With the average cost of attending a four-year public college at approximately $28,000 per year and private at $59,000, the numbers are simply too high for a young person to attend an ill-fitting school.
Transferring to another school can be extremely stressful and pricey; approximately a third of all students experience this following their freshmen year. As a result, students need to carefully consider which college is best for them.
While many students automatically select the school with the highest national ranking, others choose state schools for their relatively reasonable tuition. Some students take the most economical route and attend community college.
As someone who has guided hundreds of students through the college admissions process, here are my insights on what constitutes the “best” school.
Maintain Your Objectivity
Many students place too much emphasis on falling in love with a college. While wanting to feel a connection with a campus is normal, it’s best to spend some time examining the college’s course catalogue. Are there a variety of courses offered for the subjects that you’re most passionate about?
Review the college’s department website and get a sense of the number of faculty in your anticipated major. A college with a low number of professors is likely to have limited course offerings and outside-of-class opportunities. Engaging in cutting-edge research makes a student stand out; future employers and graduate schools want students who have contributed to the global scientific community.
Many students want to attend huge rah-rah colleges without understanding the realities of these massive schools. Young people need to know that many classes at these large schools are filled up with students like small stadiums; most students are just an ID number to their professors. To excel at such colleges, a student must engage in some self-reflection. Is the student self-motivated? Can the student fend for himself?
Draw on Your Emotional Resilience
College is a time for new beginnings, but not everyone is able to start over. Living with new people and making new connections can be very stressful.
Male students have a tendency to become overwhelmed with this transition to the point at which they drop out of school. In fact, boys are 30 percent more likely than girls to drop out of college. Many boys have difficulty acclimating to the college environment and do not know who to turn when they feel frustrated or depressed. As a result, it is critical that parents know their child and make sure that he attends a school that provides structured support.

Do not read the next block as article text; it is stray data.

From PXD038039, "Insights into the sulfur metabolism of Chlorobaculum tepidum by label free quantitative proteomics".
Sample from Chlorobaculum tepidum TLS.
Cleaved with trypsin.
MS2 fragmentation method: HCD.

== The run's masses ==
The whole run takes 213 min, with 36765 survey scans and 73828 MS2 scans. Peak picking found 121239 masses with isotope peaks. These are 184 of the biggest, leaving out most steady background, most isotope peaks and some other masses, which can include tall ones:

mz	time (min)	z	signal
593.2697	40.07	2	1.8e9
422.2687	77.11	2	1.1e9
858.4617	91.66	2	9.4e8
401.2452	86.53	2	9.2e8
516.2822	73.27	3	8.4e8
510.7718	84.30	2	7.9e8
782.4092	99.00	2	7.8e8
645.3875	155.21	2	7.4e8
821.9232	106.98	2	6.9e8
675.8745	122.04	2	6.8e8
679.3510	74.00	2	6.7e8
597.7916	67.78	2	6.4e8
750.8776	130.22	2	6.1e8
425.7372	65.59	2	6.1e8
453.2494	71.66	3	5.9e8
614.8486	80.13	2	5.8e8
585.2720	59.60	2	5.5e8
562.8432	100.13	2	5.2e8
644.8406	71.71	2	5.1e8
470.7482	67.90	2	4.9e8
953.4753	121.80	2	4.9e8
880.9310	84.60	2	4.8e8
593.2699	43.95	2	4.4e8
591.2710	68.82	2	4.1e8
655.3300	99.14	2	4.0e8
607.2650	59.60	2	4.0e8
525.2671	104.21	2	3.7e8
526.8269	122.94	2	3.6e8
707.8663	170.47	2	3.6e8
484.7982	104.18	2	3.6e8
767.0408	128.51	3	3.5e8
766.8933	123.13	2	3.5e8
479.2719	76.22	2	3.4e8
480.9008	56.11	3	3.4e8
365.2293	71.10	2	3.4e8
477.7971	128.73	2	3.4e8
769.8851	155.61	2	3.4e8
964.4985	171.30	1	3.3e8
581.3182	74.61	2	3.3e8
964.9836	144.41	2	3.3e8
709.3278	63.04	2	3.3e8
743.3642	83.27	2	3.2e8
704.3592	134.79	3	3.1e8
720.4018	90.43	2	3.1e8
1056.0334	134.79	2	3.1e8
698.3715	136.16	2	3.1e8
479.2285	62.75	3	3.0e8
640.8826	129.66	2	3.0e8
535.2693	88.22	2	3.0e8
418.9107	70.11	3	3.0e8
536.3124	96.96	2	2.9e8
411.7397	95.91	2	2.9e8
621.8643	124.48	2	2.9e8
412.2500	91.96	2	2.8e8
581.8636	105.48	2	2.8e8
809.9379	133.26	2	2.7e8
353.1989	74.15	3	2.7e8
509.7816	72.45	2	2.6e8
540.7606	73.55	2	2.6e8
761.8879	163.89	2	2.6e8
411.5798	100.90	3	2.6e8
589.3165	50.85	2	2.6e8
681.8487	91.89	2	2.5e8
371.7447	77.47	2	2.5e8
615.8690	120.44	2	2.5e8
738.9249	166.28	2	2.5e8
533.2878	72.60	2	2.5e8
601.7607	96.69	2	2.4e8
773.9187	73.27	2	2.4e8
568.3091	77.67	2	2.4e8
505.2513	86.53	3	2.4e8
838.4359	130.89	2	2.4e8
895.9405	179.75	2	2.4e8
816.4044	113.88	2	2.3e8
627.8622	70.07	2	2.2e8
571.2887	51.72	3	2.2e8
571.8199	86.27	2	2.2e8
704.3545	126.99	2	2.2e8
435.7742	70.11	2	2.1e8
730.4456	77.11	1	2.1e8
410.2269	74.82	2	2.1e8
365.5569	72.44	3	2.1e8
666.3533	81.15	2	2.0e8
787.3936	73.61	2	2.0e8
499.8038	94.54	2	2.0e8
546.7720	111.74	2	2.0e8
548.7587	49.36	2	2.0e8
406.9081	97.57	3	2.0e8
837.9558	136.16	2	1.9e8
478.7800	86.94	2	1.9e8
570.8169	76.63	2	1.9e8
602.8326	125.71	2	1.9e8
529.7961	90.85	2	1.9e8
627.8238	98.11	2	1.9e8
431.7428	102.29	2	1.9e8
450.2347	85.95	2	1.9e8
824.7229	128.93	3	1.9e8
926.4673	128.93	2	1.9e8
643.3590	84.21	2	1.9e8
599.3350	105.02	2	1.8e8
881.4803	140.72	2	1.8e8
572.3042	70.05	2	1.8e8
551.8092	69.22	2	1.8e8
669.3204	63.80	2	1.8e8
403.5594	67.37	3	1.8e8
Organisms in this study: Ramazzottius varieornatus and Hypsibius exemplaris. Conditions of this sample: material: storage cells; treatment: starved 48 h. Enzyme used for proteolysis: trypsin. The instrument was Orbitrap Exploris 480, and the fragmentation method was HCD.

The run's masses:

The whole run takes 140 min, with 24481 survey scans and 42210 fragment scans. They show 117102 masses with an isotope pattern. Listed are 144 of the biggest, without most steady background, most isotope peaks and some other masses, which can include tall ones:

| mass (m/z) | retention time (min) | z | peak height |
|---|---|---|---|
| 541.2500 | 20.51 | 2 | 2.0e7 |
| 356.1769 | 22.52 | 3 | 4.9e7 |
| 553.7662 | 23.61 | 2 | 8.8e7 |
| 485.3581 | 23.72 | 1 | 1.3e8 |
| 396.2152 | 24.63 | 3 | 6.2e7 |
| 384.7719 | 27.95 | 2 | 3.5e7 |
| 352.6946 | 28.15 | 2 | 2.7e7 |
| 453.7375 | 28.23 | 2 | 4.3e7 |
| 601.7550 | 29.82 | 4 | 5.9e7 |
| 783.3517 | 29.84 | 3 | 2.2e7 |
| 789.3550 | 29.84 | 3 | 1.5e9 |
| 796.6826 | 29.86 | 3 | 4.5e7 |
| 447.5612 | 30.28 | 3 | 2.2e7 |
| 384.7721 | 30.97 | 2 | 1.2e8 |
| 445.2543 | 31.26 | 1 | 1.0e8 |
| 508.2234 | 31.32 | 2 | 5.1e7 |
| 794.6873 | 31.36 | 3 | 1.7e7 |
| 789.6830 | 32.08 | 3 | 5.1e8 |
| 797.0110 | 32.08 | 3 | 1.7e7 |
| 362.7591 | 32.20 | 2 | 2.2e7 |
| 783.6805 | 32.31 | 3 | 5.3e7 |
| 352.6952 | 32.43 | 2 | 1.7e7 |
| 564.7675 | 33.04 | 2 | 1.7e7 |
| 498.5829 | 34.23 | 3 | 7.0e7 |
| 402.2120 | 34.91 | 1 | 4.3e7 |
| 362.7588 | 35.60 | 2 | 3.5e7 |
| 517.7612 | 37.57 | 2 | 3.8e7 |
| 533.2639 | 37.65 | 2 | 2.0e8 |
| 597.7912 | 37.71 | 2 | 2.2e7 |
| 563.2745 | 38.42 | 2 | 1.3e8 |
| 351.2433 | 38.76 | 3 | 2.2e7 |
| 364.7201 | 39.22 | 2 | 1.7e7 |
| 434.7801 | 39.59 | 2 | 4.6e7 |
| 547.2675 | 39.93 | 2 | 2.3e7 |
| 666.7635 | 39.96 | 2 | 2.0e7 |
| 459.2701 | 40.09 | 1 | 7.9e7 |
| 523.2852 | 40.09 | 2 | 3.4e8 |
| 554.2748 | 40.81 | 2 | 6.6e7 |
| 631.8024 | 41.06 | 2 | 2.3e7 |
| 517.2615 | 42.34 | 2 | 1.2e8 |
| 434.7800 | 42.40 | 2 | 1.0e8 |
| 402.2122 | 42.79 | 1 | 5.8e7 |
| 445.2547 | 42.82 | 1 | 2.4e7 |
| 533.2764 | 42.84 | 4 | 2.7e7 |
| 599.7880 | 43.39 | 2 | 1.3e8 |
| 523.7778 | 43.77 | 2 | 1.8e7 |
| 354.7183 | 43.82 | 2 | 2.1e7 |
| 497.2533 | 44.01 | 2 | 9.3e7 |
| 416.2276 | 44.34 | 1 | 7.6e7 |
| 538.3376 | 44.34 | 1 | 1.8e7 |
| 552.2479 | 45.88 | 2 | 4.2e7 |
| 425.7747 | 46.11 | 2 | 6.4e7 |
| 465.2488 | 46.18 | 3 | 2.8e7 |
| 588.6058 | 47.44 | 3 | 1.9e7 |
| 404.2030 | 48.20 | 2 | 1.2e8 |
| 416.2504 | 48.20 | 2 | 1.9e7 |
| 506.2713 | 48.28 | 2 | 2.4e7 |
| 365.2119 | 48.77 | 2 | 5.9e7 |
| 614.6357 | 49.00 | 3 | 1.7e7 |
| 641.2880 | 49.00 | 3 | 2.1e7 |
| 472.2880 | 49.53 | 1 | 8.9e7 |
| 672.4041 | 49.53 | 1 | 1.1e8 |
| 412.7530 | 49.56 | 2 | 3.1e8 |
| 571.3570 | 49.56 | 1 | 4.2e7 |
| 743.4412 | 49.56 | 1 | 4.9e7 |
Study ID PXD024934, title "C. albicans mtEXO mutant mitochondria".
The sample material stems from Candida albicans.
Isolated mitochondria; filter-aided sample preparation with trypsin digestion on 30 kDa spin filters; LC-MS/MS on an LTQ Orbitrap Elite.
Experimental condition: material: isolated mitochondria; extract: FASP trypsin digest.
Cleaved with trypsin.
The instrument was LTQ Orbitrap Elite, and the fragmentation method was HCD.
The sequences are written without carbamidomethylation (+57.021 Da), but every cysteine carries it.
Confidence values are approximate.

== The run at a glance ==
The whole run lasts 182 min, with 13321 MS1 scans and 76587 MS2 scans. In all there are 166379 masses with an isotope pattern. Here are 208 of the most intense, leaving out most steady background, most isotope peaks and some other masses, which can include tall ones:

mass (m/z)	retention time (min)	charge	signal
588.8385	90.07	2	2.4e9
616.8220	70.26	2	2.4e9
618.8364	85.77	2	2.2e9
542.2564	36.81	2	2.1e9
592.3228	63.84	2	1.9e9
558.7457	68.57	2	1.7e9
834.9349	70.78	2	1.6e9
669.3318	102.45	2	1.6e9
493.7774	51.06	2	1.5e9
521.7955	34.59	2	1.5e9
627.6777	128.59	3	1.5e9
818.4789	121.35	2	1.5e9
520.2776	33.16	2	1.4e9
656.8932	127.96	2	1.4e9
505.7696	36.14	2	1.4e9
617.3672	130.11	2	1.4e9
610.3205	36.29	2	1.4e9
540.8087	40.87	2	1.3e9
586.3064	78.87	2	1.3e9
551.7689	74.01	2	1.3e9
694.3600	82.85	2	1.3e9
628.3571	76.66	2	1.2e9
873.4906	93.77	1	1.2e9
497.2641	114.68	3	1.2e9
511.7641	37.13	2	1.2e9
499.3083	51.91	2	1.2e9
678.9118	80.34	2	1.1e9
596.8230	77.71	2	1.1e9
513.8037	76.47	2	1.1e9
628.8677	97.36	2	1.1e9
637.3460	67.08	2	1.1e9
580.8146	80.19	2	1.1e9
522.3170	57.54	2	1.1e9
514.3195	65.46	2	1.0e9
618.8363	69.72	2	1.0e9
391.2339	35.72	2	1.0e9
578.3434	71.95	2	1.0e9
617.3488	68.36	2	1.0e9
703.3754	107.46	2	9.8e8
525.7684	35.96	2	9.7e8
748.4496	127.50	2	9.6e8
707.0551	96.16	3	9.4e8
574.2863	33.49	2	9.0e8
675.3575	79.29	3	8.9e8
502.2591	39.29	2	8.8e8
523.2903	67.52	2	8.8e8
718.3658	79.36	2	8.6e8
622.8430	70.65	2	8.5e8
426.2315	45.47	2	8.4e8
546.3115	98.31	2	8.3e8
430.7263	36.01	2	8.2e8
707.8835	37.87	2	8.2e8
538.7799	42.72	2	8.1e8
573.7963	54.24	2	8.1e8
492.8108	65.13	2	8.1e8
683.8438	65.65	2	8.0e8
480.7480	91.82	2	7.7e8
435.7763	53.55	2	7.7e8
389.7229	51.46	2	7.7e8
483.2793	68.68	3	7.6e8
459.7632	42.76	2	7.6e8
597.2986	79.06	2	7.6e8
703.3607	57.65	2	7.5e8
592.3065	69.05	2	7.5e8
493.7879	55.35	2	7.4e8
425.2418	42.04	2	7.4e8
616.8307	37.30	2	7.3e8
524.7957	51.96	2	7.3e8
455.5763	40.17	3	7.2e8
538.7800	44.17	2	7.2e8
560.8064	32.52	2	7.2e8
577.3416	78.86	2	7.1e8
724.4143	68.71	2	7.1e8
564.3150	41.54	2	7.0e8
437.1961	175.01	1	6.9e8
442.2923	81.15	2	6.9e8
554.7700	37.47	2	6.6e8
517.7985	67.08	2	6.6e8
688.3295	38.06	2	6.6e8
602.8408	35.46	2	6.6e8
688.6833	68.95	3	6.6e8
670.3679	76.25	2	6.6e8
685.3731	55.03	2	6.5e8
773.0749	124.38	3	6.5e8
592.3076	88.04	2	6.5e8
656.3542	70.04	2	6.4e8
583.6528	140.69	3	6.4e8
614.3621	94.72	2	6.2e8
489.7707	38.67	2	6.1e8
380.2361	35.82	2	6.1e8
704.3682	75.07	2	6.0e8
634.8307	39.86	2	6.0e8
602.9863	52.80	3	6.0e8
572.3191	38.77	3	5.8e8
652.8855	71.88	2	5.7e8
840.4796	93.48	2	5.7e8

Maintain Your Focus
Some students select schools based on superficial criteria; they want to attend the college with the best weather. Others base their selection on an active Greek life. Still others choose a school with the best male-to-female ratio. In such cases, parents need to get involved quickly. Reminding these young people that college is not a four-year vacation is necessary.
Look at the Return on Investment (ROI)
Students should research schools’ ROI. There is no question that engineering schools dominate this department, with Harvey Mudd leading the pack. While a student should not force himself into an engineering college if math and science are not his passions, taking notice of his prospective school’s ROI is important. After spending a quarter of a million dollars, students and parents deserve a return on their dollars.
Use the Career Services Center
This is an area that many students and parents tend to overlook. A school’s Career Services Center provides invaluable resources for students. Beyond helping you write a strong resume and enhancing your interviewing skills, the Career Services Center arranges recruiting events.
It is important for students and parents to know which companies engage in on-campus recruiting. Names like McKinsey & Company, Google, and Goldman Sachs excite many students and parents. The Career Services Center can also help students arrange internships through its extensive network.
Take It with a Grain of Salt
Before enrolling in a college, students should talk with current students and alumni. Hearing firsthand about a person’s highlights is exciting, but be sure to ask about aspects of the school that may have frustrated that individual. Listening to tales of incredible parties and football games is seldom boring, but the real goal is finding out the actual demands of various courses and details about school housing and other facilities.
Consider the Brand Name
Study abroad has become the norm for most college juniors. With so much excitement around travel, most students do not know where they will end up after graduation. As a result, selecting a college with a strong brand-name can be helpful. Schools like the University of Michigan and New York University are known across the world. If you have the travel bug, you may want to ensure that you attend a college that has a global reputation. It could help you land a job overseas.
Resist Knee-Jerk Decisions
Many kids have been inundated with a Platonic concept of college. The truth is that college is not four years of endless bliss; it can be a struggle at times. But do your best to give your college a chance. Try not to give up on a school after your first argument with your roommate or your first C on an essay. While transferring is an option, the grass is not always greener on the other side.
Daniel Riseman, founder of Riseman Educational Consulting in Irvington, New York, has been counseling students and working with families for 16 years on every aspect of the college admissions process, including tutoring students for SAT and ACT tests and selecting schools and majors.